RBI tightens norms for lenders investing in Alternate Investment Funds (AIFs)

The Reserve Bank of India (RBI) issued a circular, RBI/2023-24/90, on December 19, 2023, addressing concerns related to investments in Alternative Investment Funds (AIFs) by regulated entities (REs).

REs invests into AIF as a part of their regular investment. An AIF is a privately pooled investment vehicle, which collects funds from investors, for investing it in accordance with a defined investment policy for the benefit of its investors.

However, Central Bank is seeking to put a stop to transactions that entail substitution of direct loan exposure of lenders to borrowers with indirect exposure through investments in units of AIFs.

Accordingly, the following has been advised by RBI:

  1. RE shall not make investment into schemes of AIF which has made downstream investment either directly or indirectly in a debtor company.Here Debtor Company means a company where RE has currently or previously had a loan or investment in the preceding 12 months.
  2. If in an AIF scheme, RE is already an investor and the AIF make a downstream investment in such debtor company then the RE shall liquidate its investment within a period of 30 days from the date of such downstream investment.
  3. In case as on date, if the AIF has already made a downstream investment in such debtor company then RE shall liquidate its investment within a period of 30 days from the date of the issuance of the aforesaid circular.
  4. In case Res not able to liquidate within the above-mentioned timeline they shall make 100% provision on such investments.
  5. The Central Bank prescribed full deduction from lenders capital funds if they have investments in the subordinated units of any AIF scheme with a ‘priority distribution model’.

The above is effective with immediate effect

For better clarity below is an illustration citing the reason for tightening the norms for lenders investing in AIFs.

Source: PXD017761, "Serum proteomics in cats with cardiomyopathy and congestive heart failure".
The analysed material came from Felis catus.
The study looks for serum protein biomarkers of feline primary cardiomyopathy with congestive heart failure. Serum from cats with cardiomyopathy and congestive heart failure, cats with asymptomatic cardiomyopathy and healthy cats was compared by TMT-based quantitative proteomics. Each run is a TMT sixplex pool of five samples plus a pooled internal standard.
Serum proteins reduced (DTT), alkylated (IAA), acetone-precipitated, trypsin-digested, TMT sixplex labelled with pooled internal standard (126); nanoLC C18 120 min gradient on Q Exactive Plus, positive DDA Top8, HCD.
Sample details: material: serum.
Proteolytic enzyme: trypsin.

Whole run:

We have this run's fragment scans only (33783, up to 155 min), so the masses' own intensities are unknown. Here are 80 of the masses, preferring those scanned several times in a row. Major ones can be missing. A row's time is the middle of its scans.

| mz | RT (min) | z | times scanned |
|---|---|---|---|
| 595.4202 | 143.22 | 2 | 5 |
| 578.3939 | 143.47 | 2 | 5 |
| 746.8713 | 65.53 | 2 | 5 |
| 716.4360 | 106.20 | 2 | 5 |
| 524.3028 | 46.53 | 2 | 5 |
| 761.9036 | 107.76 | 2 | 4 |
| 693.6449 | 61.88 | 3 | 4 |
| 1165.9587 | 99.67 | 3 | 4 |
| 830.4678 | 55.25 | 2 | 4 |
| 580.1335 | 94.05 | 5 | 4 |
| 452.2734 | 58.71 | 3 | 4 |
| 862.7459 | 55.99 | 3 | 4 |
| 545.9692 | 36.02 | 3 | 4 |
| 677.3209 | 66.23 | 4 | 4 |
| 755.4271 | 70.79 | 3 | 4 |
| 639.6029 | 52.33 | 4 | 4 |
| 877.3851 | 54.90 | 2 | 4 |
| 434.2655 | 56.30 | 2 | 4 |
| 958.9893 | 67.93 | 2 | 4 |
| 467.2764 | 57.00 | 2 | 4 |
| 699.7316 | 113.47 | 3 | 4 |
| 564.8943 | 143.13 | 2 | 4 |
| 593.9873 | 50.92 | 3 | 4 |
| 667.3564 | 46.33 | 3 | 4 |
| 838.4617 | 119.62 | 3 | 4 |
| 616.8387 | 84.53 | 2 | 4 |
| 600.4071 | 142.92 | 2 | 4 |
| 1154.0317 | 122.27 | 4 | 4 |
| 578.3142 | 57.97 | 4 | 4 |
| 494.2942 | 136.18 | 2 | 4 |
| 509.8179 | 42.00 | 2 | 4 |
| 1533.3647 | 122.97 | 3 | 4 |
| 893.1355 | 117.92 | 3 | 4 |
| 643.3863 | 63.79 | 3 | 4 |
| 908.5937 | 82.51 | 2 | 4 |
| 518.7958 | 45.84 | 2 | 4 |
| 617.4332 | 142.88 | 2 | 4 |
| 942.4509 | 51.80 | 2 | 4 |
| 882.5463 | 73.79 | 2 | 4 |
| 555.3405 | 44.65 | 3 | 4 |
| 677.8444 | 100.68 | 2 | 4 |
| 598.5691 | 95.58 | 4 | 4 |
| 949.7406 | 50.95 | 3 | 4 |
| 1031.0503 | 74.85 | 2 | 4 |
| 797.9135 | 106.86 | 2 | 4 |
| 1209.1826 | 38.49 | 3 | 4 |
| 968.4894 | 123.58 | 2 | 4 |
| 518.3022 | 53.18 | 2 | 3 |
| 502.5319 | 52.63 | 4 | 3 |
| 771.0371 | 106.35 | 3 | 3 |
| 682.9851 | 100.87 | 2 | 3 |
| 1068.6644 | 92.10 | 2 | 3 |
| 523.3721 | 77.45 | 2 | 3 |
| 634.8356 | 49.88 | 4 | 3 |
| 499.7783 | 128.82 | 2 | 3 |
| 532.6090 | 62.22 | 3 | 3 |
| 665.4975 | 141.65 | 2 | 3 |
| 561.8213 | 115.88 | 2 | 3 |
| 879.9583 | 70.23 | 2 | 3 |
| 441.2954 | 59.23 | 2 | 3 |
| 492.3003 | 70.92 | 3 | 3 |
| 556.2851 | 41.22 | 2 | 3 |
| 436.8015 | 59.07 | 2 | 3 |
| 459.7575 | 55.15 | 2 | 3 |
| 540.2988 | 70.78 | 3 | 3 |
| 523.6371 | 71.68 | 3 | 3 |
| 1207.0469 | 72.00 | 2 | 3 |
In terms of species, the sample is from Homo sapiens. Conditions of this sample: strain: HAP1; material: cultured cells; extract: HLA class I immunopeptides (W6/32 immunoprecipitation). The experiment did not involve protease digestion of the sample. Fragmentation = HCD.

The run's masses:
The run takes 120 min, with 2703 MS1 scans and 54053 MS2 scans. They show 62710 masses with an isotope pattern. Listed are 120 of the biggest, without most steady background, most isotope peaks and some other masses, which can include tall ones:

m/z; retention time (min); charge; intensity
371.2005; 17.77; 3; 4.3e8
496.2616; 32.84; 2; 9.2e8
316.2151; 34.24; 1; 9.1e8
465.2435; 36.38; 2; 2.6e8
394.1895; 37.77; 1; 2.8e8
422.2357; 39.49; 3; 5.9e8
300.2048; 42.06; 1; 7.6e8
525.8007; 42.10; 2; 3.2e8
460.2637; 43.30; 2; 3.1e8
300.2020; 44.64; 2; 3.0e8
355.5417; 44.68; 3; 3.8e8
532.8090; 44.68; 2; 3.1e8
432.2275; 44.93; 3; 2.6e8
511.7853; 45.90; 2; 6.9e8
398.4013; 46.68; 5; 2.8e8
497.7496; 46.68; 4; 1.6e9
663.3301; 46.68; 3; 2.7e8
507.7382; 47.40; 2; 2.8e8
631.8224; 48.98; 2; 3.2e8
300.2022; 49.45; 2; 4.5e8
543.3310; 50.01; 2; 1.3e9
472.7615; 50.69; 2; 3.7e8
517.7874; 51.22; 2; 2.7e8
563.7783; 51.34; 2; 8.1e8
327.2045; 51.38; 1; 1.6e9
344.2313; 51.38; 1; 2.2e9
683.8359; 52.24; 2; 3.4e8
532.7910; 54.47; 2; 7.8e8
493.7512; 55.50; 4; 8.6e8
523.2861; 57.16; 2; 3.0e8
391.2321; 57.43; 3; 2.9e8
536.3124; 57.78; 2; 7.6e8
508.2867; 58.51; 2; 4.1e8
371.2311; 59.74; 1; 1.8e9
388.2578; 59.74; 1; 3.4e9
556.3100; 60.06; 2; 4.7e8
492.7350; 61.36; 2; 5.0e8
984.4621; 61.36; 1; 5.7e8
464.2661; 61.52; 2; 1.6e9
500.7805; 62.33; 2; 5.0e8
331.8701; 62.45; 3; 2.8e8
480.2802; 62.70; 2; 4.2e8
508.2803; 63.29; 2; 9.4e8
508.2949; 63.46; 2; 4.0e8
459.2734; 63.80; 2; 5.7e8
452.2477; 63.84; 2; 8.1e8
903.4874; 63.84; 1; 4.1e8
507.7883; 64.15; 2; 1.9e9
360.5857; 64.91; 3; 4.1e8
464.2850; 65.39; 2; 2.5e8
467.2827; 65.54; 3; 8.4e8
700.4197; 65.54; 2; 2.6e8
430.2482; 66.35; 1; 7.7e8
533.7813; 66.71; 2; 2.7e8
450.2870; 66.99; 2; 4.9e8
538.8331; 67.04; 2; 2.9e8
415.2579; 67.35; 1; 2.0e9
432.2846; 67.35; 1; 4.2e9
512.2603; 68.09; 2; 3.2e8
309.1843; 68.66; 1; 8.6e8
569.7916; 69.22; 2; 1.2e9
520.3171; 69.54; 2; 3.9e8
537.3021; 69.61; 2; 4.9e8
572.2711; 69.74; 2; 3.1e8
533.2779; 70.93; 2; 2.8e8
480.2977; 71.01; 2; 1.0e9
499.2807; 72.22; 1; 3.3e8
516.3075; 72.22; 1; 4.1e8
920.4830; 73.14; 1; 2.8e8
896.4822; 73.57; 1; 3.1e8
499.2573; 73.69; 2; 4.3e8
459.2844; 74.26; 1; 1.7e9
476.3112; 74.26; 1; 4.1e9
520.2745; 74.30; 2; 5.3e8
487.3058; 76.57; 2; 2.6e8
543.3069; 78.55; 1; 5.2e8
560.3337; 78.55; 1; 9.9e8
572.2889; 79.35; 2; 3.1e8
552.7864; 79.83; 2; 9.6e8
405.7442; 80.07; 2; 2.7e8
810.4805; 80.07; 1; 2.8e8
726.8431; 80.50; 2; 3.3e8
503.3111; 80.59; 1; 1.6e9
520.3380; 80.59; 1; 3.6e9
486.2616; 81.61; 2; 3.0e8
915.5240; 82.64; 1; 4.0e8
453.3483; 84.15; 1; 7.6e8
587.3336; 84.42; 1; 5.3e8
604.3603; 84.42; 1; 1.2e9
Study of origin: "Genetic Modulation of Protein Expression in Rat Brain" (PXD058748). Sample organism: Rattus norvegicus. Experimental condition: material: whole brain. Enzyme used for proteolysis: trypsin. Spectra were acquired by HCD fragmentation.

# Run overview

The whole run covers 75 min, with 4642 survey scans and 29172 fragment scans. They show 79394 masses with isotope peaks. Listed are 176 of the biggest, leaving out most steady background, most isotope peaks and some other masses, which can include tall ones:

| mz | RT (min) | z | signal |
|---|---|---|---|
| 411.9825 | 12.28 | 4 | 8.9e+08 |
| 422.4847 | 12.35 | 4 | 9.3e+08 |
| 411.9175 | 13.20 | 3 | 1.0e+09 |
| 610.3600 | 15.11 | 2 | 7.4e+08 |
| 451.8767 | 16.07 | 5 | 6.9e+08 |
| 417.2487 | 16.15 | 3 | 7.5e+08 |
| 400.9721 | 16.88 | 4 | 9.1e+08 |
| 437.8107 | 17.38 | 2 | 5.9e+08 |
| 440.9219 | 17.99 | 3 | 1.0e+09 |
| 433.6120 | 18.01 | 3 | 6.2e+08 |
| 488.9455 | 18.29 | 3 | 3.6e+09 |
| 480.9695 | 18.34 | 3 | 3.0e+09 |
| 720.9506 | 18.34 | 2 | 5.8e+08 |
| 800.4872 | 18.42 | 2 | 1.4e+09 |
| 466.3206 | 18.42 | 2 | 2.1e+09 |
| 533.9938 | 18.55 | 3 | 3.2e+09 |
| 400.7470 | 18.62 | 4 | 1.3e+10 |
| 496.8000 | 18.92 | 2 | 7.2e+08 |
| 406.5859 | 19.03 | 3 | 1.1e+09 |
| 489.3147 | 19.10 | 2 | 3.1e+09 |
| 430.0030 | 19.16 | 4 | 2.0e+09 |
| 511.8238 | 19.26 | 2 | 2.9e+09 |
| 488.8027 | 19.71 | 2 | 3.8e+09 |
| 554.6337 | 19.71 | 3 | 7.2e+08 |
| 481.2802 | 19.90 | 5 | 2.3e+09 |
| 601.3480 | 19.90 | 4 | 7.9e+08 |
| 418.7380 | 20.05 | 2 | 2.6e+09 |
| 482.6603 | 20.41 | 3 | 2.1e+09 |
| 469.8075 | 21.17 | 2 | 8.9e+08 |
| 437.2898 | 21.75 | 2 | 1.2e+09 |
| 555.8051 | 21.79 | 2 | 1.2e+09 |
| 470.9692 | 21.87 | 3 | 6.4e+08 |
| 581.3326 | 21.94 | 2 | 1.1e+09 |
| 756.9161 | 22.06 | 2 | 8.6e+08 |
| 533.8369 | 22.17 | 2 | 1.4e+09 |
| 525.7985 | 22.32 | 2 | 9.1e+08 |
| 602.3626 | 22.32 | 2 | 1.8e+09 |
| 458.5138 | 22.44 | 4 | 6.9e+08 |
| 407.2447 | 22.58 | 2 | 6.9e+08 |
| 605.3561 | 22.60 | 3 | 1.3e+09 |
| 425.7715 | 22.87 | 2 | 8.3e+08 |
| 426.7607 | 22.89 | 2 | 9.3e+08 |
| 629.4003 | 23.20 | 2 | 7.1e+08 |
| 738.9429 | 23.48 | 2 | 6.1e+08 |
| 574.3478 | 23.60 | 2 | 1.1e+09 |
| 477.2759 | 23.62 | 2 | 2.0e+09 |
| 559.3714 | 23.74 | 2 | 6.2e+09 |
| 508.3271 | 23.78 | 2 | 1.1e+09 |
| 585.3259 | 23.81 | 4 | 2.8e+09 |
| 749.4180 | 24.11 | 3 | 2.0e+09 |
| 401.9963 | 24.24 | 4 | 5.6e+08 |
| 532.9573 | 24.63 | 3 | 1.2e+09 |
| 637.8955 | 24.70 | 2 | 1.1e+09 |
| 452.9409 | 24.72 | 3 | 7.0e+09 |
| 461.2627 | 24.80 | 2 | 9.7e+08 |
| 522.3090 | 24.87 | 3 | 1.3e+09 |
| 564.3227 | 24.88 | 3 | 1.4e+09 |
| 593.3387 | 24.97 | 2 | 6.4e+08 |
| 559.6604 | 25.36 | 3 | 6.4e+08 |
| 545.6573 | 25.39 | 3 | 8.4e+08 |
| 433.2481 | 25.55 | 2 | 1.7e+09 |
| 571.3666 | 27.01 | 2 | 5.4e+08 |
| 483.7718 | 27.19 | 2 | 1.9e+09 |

A debtor company due to repay a loan or instalment (but is not having liquidity to pay) can give a list of mutual funds/fund houses, which have invested either in their equity or debts through AIFs, to the lender.

The lender invests in the AIF with an understanding that the money will in turn be invested partly or fully in its debtor company.

The debtor company uses the funds received from AIF (mostly as debt) and repays the lender on due date. This company gets additional finance or fresh funds from the lender after clearing old dues.

RBI tightens norms for lenders investing in Alternate Investment Funds (AIFs)

Thus, the RBI’s circular, signifies a proactive approach in addressing potential risks associated with AIF investments by regulated entities. The guidelines aim to prevent ever greening practices and ensure transparency in financial operations.

Disclaimer: This article provides general information existing at the time of preparation and we take no responsibility to update it with the subsequent changes in the law. The article is intended as a news update and Affluence Advisory neither assumes nor accepts any responsibility for any loss arising to any person acting or refraining from acting as a result of any material contained in this article. It is recommended that professional advice be taken based on specific facts and circumstances. This article does not substitute the need to refer to the original pronouncement